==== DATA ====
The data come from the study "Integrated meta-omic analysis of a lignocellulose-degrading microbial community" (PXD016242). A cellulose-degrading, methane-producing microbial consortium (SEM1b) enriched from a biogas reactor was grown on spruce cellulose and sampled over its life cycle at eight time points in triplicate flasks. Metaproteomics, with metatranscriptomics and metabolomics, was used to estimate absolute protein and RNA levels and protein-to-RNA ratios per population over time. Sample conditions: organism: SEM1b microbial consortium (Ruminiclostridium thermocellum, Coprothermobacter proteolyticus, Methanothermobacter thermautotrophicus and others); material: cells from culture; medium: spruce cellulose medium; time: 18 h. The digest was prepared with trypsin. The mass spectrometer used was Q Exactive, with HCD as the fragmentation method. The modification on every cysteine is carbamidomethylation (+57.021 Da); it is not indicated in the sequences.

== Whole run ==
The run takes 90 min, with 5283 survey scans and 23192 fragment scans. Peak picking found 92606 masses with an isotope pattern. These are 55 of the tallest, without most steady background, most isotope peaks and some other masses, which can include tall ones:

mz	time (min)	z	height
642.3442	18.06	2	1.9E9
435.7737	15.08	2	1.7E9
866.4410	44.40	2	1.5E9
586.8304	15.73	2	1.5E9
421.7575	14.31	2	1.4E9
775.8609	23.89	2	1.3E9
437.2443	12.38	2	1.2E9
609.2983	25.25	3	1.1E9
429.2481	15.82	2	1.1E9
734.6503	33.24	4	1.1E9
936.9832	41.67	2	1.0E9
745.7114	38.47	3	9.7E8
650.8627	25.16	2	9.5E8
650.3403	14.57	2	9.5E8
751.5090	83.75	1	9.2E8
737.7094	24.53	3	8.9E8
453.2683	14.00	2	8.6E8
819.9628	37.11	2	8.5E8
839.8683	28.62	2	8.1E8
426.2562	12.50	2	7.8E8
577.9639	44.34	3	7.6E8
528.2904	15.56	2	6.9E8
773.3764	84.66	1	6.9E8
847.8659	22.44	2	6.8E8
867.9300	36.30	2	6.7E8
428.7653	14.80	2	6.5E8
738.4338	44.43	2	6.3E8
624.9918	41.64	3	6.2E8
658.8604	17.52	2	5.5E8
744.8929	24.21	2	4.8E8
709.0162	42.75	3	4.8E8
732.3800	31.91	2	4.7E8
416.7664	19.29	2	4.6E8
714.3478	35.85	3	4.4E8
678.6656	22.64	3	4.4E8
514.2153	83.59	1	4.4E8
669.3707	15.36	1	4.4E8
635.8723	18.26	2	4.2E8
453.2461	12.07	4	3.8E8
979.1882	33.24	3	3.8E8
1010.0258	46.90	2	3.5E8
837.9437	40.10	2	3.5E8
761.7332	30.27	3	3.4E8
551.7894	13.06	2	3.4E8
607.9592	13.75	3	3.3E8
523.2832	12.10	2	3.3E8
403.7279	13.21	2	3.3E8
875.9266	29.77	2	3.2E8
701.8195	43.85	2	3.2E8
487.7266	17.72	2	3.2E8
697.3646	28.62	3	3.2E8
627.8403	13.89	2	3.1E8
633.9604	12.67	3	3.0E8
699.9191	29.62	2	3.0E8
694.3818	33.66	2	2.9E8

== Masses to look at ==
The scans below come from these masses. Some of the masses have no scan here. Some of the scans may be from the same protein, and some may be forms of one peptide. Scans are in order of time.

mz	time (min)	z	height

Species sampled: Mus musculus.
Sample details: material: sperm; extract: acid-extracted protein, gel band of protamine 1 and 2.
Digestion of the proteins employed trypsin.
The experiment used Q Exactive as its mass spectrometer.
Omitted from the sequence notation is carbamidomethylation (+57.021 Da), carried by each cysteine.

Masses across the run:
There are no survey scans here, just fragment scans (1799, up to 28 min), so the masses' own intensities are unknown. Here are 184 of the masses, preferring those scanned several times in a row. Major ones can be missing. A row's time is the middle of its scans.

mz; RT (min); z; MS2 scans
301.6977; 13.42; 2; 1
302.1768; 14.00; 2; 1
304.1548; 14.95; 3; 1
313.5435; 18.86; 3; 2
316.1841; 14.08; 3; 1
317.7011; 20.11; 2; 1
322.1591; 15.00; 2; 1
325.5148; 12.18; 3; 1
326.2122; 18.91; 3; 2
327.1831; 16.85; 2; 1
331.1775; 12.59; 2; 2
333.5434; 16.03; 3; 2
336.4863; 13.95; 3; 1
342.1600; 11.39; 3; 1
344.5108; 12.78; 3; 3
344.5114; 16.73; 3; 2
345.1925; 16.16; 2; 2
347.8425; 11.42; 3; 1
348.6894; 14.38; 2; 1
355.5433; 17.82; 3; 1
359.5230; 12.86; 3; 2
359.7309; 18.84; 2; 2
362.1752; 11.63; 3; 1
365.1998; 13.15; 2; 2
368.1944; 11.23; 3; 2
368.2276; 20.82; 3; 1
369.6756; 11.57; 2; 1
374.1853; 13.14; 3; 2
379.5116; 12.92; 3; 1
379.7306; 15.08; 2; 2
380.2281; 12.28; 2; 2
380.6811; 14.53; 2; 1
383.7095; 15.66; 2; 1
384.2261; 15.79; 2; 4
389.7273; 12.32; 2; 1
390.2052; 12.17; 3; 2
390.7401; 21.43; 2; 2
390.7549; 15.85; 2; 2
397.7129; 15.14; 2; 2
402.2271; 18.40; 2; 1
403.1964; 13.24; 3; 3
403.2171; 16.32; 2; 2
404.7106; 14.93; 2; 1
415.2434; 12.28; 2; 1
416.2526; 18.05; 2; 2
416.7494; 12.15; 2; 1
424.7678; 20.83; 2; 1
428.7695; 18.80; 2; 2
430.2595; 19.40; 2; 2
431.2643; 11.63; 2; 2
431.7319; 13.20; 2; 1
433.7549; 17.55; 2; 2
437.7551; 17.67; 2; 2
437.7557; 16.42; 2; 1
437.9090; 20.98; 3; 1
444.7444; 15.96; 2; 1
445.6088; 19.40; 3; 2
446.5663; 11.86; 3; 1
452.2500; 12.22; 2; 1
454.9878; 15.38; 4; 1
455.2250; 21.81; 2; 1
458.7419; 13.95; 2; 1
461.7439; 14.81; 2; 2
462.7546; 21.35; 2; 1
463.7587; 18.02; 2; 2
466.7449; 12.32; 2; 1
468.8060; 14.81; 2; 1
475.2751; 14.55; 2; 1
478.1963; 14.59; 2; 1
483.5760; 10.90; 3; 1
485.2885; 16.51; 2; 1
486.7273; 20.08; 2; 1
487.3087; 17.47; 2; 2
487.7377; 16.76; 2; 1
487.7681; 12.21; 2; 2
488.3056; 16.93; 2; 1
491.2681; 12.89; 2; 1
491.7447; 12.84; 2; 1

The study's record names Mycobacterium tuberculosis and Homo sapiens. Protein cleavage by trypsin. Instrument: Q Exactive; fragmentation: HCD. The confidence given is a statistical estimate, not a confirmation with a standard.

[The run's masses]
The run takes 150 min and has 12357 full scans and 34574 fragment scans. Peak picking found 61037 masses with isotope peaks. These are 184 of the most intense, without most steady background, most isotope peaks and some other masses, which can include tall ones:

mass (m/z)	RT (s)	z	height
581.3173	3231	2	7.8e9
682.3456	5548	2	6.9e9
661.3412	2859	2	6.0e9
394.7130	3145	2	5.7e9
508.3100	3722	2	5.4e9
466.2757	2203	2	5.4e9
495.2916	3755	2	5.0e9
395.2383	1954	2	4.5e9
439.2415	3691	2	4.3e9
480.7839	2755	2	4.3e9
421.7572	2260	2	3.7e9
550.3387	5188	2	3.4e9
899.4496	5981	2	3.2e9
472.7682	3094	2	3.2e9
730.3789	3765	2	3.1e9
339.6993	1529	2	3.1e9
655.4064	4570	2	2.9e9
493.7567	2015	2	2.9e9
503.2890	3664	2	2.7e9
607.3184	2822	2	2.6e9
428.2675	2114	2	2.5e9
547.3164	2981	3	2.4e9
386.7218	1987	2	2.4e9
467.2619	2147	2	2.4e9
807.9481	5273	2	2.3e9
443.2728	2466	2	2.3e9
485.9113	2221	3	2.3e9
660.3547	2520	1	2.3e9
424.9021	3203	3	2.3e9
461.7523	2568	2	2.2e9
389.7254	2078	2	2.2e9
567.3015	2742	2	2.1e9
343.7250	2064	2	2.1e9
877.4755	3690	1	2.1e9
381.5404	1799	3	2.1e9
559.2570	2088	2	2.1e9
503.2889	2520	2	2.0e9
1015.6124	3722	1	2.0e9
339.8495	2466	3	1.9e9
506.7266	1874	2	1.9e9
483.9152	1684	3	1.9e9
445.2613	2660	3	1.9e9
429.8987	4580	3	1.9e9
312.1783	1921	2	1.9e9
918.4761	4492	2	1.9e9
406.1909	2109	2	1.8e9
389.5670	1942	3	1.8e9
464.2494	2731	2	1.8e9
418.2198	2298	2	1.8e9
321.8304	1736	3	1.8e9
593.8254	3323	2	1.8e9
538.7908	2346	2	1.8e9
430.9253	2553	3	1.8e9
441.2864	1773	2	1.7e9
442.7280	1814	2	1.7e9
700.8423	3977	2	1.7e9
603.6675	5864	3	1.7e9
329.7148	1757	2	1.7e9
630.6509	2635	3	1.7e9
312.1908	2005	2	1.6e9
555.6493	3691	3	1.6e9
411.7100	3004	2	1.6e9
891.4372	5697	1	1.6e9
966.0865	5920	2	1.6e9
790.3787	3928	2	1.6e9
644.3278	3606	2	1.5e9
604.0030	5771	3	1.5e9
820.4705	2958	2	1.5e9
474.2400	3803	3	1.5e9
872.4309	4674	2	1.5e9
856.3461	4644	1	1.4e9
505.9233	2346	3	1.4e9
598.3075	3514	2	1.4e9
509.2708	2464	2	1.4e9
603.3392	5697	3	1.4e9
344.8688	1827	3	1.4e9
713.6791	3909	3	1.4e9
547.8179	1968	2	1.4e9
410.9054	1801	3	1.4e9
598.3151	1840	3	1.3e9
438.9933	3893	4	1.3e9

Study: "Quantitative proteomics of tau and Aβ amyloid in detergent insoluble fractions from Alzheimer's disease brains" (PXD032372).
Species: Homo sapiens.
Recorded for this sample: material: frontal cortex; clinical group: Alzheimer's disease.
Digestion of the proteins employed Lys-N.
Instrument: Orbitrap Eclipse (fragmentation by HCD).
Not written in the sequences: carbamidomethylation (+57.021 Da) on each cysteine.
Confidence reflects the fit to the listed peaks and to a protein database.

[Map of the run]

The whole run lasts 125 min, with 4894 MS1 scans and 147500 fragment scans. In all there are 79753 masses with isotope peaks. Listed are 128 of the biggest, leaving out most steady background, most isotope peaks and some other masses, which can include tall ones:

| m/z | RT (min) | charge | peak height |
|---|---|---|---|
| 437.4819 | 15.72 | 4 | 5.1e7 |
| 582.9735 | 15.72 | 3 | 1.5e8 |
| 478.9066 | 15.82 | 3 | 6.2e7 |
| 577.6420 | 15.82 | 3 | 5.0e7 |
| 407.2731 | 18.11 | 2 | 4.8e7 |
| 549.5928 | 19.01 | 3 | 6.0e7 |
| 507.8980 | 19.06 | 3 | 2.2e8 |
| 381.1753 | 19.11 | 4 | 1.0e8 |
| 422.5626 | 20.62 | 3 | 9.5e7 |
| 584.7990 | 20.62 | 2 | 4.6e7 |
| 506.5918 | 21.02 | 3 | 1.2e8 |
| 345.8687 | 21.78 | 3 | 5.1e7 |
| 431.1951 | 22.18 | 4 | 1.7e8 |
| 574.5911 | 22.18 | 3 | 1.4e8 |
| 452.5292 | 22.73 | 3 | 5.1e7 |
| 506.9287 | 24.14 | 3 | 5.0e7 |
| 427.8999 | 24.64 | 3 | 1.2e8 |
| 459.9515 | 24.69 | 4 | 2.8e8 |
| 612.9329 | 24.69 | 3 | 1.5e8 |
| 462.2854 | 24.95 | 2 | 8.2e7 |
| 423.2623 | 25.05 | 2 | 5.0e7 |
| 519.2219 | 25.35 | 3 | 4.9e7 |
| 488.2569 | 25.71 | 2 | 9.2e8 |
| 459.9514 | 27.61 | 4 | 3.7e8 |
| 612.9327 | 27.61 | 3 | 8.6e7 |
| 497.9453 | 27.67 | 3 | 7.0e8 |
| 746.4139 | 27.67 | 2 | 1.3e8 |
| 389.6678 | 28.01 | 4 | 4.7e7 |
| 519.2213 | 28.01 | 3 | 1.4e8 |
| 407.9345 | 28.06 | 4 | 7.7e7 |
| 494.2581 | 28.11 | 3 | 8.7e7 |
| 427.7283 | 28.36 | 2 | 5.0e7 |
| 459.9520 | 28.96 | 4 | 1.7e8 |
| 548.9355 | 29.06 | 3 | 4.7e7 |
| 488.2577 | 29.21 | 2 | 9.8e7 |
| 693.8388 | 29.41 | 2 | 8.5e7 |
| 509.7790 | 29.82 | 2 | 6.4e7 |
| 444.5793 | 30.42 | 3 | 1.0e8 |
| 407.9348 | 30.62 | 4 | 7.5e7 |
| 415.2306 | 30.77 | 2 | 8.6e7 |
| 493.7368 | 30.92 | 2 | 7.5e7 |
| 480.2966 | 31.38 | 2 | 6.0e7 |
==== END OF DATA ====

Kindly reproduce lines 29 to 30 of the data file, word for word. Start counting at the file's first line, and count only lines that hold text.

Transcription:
867.9300	36.30	2	6.7E8
428.7653	14.80	2	6.5E8